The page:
Another step towards finding a treatment for Alzheimer’s disease

eNews sign-up

Sign up for our eNews and discover more about what we're up to, the difference we're making, and, most importantly, how you can help.



It is generally accepted that treatment with anti-amyloid antibodies can remove plaque from the brain, but whether such treatment can slow cognitive decline remains unclear.  However, pharmaceutical company Eli Lilly, together with researchers from Indiana University and Brown University in the United States, recently reported that an anti-amyloid antibody, donanemab, may slow cognitive and functional decline in people with early Alzheimer’s disease.

The Phase 2 trial, published in the New England Journal of Medicine, randomly assigned 257 participants diagnosed with early symptomatic Alzheimer’s disease and who also displayed tau and amyloid deposits (hallmark features of Alzheimer’s disease) on a brain scan to receive donanemab or placebo intravenously every four weeks for up to 72 weeks. From baseline to 76 weeks follow-up, donanemab slowed decline compared to placebo, based on a composite measure for cognition and the ability to perform activities of daily living. The results for other outcomes, including clinical measures for dementia and biomarker endpoints, were mixed. Some participants who received donanemab experienced an adverse event, such as fluid build-up around the brain, infusion-related reactions and nausea.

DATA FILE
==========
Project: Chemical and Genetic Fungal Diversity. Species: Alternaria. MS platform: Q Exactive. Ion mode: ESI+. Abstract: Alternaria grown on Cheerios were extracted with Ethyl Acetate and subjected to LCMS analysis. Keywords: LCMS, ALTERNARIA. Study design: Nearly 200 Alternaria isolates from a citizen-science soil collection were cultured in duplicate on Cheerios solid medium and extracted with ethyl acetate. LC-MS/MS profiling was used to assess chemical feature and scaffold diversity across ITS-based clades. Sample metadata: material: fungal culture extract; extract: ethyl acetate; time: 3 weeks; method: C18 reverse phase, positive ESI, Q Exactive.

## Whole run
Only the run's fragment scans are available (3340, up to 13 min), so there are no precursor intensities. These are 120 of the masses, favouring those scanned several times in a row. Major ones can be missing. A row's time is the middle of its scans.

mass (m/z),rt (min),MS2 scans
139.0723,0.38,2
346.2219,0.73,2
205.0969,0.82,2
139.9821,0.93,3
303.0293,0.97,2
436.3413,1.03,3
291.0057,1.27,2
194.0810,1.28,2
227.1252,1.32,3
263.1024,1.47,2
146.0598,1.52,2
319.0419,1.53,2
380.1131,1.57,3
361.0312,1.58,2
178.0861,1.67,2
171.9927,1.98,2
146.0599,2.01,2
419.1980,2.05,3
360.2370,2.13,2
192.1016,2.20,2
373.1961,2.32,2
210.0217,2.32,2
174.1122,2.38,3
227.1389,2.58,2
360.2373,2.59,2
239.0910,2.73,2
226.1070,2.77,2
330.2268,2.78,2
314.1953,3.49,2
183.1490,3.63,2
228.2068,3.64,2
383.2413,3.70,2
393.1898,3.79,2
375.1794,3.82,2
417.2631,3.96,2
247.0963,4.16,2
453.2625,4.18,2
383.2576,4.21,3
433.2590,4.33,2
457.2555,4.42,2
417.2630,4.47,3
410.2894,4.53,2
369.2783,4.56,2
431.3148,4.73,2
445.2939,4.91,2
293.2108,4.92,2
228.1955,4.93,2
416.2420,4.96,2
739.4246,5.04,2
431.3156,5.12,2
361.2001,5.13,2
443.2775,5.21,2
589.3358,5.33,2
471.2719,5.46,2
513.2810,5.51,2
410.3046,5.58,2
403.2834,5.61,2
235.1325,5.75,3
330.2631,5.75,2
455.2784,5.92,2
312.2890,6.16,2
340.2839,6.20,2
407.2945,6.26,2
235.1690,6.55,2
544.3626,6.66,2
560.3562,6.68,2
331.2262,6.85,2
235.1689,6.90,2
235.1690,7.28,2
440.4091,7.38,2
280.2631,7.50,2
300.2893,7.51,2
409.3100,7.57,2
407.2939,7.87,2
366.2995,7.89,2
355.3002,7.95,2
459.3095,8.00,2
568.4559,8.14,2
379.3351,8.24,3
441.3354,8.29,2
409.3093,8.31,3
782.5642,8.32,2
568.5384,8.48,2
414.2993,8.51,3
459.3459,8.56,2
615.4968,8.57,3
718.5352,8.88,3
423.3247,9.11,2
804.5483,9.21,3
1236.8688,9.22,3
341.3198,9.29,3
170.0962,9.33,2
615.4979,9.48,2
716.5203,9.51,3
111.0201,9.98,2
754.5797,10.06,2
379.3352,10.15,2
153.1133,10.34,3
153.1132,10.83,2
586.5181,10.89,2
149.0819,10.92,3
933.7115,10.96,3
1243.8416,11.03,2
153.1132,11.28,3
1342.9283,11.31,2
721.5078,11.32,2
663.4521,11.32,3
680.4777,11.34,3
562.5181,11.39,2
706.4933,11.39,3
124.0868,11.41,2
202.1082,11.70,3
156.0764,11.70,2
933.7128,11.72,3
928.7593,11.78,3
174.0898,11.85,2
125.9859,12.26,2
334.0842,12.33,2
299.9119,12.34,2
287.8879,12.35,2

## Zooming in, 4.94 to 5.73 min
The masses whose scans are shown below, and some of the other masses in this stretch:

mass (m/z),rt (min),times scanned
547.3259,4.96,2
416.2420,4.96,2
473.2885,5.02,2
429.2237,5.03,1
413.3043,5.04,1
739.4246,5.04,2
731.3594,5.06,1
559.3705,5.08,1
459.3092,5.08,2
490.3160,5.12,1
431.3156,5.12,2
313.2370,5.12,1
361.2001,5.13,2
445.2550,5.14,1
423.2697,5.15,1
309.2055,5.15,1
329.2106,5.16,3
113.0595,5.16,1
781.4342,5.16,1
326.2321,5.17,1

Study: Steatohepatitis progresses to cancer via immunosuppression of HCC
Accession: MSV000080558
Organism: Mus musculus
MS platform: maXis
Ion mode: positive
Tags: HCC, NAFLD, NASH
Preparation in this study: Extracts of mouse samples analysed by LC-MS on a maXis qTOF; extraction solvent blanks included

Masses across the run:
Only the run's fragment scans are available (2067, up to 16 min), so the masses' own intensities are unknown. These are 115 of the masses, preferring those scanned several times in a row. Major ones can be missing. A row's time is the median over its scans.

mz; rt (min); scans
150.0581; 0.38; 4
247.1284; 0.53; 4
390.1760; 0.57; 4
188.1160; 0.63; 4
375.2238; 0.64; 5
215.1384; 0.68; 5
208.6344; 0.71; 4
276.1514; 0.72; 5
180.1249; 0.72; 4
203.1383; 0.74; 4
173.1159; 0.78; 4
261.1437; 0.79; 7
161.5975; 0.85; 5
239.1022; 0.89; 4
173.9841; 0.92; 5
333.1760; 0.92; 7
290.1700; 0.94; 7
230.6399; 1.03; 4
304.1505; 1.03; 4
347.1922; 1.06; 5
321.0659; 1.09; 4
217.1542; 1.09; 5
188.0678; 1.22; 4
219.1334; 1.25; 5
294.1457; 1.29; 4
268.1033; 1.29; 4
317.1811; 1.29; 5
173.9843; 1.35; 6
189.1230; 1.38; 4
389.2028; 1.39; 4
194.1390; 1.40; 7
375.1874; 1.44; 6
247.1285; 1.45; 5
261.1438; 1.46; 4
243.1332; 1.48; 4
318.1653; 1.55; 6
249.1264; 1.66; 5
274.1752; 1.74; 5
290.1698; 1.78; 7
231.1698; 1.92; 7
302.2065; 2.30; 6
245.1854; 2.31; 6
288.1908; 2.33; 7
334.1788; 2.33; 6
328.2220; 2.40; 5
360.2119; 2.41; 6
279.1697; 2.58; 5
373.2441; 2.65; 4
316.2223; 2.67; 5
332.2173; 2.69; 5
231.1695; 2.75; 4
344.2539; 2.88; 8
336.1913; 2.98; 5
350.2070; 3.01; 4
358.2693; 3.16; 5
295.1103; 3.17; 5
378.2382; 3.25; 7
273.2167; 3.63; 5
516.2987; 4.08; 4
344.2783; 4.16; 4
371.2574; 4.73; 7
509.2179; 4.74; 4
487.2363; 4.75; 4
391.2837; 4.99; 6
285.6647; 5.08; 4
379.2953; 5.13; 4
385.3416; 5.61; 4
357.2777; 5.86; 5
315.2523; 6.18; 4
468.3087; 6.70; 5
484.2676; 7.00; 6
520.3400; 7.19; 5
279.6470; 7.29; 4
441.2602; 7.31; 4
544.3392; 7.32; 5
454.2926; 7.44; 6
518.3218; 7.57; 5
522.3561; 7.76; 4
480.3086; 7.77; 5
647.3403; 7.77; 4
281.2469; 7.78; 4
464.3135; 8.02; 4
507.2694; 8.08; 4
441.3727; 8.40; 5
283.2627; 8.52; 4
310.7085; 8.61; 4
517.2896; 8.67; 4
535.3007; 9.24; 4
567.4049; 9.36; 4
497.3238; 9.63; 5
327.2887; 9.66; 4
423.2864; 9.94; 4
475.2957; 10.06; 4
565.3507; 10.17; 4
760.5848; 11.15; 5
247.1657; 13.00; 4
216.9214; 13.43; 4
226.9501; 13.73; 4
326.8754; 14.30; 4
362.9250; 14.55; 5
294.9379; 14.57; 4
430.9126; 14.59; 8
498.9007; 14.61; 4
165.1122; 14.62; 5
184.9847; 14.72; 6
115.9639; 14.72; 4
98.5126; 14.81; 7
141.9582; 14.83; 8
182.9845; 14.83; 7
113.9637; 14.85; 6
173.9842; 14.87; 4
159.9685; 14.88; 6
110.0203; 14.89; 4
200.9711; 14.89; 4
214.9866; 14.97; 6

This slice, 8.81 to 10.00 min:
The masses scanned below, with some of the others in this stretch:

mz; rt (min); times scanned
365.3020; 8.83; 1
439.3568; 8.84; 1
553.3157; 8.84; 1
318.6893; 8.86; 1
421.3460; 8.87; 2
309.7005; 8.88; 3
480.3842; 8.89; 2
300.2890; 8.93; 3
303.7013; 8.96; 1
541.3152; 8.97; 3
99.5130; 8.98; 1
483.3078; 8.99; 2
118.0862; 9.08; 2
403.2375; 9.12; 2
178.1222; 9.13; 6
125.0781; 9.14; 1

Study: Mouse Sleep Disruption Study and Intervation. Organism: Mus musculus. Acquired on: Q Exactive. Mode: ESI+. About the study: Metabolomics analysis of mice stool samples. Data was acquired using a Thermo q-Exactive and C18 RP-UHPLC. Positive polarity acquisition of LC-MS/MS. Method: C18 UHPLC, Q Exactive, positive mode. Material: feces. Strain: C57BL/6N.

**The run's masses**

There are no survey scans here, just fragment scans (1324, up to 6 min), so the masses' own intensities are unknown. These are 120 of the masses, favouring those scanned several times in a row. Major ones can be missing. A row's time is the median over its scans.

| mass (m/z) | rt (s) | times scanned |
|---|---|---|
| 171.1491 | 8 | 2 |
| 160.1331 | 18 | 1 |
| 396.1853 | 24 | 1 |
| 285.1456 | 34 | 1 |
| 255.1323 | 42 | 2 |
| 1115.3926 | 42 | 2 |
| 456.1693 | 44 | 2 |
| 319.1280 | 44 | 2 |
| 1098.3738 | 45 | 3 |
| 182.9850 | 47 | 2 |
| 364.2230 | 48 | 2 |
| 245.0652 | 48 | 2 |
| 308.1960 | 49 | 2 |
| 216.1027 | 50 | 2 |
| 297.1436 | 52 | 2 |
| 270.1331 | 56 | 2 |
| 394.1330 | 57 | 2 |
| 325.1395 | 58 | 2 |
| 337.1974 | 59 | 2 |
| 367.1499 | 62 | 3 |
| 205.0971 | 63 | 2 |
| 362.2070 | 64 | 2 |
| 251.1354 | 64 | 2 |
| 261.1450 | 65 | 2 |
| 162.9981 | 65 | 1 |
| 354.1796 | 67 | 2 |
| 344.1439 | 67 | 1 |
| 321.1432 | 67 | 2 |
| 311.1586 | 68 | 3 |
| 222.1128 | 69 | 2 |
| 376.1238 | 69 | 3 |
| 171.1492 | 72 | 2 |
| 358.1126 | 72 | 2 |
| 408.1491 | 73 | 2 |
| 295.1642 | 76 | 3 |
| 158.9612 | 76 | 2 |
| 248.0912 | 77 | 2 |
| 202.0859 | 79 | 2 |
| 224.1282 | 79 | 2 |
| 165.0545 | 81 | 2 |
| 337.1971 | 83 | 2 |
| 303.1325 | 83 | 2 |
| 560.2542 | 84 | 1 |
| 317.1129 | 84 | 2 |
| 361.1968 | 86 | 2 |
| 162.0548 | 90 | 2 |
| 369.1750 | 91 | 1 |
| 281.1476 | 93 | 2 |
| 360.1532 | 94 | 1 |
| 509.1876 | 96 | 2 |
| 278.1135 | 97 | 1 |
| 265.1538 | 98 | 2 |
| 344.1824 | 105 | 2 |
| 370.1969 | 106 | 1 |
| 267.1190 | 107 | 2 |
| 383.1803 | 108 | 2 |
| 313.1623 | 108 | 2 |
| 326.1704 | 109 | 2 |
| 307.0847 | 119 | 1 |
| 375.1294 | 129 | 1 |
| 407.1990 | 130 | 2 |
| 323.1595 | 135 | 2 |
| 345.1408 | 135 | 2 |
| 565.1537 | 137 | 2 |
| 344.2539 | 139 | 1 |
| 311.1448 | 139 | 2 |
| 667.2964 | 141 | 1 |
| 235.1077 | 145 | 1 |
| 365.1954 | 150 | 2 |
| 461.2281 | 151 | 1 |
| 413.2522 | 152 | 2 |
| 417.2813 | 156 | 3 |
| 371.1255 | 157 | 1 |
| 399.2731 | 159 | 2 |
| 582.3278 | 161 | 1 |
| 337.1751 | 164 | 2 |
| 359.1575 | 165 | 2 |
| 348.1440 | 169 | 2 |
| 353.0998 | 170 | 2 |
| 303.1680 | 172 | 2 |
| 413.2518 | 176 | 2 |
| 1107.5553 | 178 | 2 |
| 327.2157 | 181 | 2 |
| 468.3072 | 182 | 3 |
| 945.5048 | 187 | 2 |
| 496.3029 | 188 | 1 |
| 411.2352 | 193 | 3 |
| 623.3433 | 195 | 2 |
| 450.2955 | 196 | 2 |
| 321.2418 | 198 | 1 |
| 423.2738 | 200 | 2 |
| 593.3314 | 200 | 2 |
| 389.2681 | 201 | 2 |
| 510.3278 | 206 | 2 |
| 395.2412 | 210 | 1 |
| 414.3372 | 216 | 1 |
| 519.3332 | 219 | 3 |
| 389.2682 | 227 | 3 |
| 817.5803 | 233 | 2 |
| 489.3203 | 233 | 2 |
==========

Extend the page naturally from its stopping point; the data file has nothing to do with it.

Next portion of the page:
Although the findings are encouraging, the researchers cautioned that longer and larger trials are necessary to study the efficacy and safety of donanemab in Alzheimer’s disease. As such, donanemab is not currently available to the public. The safety, tolerability and efficacy of donanemab continues to be evaluated in the international TRAILBLAZER-ALZ 2 trial. To learn more about TRAILBLAZER-ALZ 2, please visit the website